determines one's behavior toward them. It does so in a manner that is symbolic
of the unresolved need or trauma.
This pain/tension keeps us uncomfortable, keeps us from being
able to see reality clearly and act positively, keeps us from being fully
functioning, and keeps us forever viciously trapped in negative life situations
that serve only to recreate the patterns of our past scars. In primal one opens
up to these repressed memories and relives the traumatic events with all the
emotion that should have been there, accompanying it, originally. In resolving
the tensions, one sees more clearly and is able to act more positively and
joyfully and to create more positive scenarios for one's life.
Space limits a complete description of primal theory or therapy,
and for that I refer the reader to Janov and to the articles mentioned. That is,
with a few modifications. Outside of Janov's own works, much of what has
appeared in print has, as nearly as I can determine, been written by people who
have neither been in nor been very close to, primal therapy, the exception being
Lonsbury (1978). In addition, little popular attention has been directed to it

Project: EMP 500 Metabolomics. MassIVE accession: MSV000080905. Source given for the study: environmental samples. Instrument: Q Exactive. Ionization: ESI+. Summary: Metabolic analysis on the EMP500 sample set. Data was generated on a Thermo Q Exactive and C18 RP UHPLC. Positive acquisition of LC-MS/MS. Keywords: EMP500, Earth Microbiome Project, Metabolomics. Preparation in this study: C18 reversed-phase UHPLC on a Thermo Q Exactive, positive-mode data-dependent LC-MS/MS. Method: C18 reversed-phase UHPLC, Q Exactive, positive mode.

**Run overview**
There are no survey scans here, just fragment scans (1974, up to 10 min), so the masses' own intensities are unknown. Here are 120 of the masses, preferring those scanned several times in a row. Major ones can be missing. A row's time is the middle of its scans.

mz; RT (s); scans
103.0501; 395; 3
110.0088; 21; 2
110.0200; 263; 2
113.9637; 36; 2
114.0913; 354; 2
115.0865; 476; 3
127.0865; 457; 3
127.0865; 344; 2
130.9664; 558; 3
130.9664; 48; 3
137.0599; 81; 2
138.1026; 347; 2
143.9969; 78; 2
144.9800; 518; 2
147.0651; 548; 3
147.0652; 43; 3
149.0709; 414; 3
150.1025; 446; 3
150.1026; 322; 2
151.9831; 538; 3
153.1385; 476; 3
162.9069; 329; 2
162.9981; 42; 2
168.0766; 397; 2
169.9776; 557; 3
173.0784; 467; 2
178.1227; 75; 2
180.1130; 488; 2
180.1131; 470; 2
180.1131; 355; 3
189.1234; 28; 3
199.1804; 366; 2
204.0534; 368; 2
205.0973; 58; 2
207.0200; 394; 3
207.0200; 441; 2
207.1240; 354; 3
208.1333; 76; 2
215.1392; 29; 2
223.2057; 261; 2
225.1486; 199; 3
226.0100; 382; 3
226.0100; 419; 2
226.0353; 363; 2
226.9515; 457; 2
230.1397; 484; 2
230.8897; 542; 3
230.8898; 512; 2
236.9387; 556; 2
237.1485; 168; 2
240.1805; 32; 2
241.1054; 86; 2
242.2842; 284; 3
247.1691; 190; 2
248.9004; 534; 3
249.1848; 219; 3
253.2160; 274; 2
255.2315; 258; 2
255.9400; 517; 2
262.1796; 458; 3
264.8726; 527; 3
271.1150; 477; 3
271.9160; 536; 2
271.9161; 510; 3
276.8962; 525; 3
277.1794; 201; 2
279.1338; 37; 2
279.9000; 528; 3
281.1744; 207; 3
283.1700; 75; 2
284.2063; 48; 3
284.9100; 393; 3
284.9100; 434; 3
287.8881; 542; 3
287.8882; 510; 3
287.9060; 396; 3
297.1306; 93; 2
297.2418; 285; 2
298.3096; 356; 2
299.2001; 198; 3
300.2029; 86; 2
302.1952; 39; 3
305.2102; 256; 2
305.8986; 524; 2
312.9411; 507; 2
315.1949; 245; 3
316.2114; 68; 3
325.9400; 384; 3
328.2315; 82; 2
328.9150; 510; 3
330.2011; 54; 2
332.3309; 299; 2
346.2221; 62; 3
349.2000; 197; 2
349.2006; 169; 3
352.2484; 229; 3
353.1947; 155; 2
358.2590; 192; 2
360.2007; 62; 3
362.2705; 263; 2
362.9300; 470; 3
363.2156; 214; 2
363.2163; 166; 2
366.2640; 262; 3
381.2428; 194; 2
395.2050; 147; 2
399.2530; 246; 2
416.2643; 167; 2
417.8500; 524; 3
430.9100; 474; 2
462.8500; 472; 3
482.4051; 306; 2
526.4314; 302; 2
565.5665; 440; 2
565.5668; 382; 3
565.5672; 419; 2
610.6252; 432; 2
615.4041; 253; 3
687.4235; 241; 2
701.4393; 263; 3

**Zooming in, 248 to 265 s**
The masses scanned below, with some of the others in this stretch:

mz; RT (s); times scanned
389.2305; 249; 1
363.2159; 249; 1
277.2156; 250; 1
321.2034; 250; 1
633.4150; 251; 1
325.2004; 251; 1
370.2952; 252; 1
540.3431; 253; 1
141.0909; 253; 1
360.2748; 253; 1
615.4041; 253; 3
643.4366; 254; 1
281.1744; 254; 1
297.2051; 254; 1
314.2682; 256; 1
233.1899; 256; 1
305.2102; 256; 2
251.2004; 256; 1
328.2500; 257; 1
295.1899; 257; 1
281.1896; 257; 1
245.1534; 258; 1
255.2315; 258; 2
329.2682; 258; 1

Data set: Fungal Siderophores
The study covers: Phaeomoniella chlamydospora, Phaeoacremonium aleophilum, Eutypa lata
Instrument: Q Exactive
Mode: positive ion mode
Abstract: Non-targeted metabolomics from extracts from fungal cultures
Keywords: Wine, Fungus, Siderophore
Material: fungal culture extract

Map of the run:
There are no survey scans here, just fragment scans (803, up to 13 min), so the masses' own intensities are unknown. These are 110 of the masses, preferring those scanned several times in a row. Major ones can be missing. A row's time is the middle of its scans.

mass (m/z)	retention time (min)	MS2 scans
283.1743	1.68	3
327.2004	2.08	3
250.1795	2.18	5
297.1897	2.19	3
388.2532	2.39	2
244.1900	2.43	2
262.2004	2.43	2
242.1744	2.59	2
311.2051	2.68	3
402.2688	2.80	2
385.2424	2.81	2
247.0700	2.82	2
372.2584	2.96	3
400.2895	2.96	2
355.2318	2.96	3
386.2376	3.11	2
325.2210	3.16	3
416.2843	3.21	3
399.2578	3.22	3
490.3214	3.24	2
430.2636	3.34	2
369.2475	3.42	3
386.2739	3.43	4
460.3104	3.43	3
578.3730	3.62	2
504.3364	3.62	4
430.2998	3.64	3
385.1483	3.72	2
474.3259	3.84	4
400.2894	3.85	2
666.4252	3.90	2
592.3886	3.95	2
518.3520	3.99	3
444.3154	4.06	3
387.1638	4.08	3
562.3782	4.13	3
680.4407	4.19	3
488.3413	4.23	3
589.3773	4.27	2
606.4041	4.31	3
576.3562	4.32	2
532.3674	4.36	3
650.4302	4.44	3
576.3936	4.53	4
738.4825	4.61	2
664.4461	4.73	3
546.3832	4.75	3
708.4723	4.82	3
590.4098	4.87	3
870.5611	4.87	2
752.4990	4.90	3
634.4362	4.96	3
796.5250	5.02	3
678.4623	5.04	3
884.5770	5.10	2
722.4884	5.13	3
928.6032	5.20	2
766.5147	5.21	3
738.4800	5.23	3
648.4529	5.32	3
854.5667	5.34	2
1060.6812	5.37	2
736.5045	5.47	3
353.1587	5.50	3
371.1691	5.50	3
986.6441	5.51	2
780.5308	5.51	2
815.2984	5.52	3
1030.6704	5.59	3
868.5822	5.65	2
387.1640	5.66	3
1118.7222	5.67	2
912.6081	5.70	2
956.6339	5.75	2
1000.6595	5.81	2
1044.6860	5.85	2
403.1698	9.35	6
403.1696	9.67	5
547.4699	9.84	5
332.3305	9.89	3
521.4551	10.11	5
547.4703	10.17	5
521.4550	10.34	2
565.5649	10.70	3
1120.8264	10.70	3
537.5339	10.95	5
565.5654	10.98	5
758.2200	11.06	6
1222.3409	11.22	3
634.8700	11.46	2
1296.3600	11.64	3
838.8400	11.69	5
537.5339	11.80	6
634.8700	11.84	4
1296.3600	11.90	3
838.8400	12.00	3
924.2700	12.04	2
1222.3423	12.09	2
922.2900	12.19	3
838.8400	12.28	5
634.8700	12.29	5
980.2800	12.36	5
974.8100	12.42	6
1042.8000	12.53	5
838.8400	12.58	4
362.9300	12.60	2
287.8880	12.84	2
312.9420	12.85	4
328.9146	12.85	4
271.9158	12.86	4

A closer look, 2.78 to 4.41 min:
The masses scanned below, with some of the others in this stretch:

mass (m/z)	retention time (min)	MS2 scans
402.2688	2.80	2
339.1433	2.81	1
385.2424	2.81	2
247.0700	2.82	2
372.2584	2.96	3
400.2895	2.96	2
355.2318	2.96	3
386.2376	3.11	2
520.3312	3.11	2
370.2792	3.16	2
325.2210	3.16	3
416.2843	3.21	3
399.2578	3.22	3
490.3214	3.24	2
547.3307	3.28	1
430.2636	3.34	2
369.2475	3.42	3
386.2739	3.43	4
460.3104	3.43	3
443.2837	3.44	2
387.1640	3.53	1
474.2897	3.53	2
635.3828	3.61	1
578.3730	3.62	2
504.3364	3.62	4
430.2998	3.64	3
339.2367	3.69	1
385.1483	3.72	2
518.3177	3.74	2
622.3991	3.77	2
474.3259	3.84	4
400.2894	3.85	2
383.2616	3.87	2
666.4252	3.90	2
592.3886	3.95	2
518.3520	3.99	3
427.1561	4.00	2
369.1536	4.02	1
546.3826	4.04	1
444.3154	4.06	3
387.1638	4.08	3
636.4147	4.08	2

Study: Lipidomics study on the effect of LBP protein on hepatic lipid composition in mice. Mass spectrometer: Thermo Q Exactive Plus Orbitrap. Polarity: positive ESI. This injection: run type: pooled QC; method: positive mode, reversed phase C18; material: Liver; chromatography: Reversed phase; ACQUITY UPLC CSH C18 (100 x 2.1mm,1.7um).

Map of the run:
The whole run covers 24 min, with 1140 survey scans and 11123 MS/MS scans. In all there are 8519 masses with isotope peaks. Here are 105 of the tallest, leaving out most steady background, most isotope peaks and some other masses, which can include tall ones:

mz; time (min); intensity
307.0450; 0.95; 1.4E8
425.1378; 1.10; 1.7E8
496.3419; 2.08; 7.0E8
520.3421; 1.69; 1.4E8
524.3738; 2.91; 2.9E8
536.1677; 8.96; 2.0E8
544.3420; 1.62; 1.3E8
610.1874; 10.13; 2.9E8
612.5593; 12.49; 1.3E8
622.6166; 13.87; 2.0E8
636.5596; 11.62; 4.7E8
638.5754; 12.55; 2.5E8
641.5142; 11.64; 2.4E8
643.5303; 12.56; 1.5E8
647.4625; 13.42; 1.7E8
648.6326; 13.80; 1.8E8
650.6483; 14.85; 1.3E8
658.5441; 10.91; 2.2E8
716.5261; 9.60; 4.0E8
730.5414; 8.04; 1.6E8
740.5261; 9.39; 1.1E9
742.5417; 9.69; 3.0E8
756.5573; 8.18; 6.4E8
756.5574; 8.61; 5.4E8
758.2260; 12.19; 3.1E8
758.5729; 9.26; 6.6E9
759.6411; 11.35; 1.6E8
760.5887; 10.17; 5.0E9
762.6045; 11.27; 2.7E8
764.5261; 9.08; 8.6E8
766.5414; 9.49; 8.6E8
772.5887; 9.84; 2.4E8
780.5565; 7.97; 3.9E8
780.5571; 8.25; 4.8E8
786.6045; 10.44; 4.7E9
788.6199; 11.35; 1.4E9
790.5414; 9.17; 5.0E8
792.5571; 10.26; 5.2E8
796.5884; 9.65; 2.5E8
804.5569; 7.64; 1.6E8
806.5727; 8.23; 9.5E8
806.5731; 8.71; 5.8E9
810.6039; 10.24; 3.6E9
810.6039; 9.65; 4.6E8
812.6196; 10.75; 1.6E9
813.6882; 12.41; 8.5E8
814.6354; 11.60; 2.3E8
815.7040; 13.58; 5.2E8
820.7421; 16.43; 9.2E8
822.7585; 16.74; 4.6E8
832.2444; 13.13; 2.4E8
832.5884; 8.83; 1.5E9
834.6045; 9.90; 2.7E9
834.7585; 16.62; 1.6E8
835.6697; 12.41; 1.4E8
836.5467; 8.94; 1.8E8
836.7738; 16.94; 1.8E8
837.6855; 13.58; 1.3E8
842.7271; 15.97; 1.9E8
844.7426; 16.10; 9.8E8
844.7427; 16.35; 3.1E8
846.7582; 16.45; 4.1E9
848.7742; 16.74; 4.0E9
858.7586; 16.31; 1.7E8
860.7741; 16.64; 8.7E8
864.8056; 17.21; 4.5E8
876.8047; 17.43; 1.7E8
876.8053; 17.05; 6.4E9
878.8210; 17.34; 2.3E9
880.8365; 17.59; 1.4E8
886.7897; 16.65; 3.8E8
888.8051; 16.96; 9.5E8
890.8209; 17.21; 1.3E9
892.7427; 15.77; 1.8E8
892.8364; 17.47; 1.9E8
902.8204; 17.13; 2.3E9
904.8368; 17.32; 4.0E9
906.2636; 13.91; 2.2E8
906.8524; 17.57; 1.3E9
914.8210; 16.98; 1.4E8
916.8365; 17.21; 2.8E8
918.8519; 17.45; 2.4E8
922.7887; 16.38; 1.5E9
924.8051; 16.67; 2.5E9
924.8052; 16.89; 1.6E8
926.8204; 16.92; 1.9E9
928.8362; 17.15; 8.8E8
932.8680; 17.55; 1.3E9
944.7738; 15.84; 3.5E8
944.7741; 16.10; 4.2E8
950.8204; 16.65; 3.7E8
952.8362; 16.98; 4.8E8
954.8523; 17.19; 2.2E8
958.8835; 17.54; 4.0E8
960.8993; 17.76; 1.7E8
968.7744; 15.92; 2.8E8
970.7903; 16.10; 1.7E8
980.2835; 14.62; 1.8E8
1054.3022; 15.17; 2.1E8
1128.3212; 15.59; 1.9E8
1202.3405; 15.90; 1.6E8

in recent years, and none to its development. I have been involved in a
developing primal therapy and would like to amend the record accordingly.
I agree with much of what Kelley had to say in 1972. In Denver,
where I did the majority of my therapy, the medical model was abandoned and an
educational one was adopted, as per his suggestion. More importantly, Kelley
noted the fallacy of a "postprimal" state, "cured" and
devoid of defenses. That this state is an extrapolation of tendencies, as Kelley
says, and the mythical qualities of a "primal man" as well as a
"genital character," has become obvious to most of us who have been
primaling for any extended period of time. To that extent, Kelley was well ahead
of the rest of us in primal in seeing this. My major disagreement with his
article is that it does not seem to take into account the deeper potentials of
the primal process. he posits a need for an "education in purpose,"
which is separate from or "antithetical" to (an education in) feeling,
and does not acknowledge the possible emergence of "felt purpose," in
the course of one's "feeling," that synthesizes the two.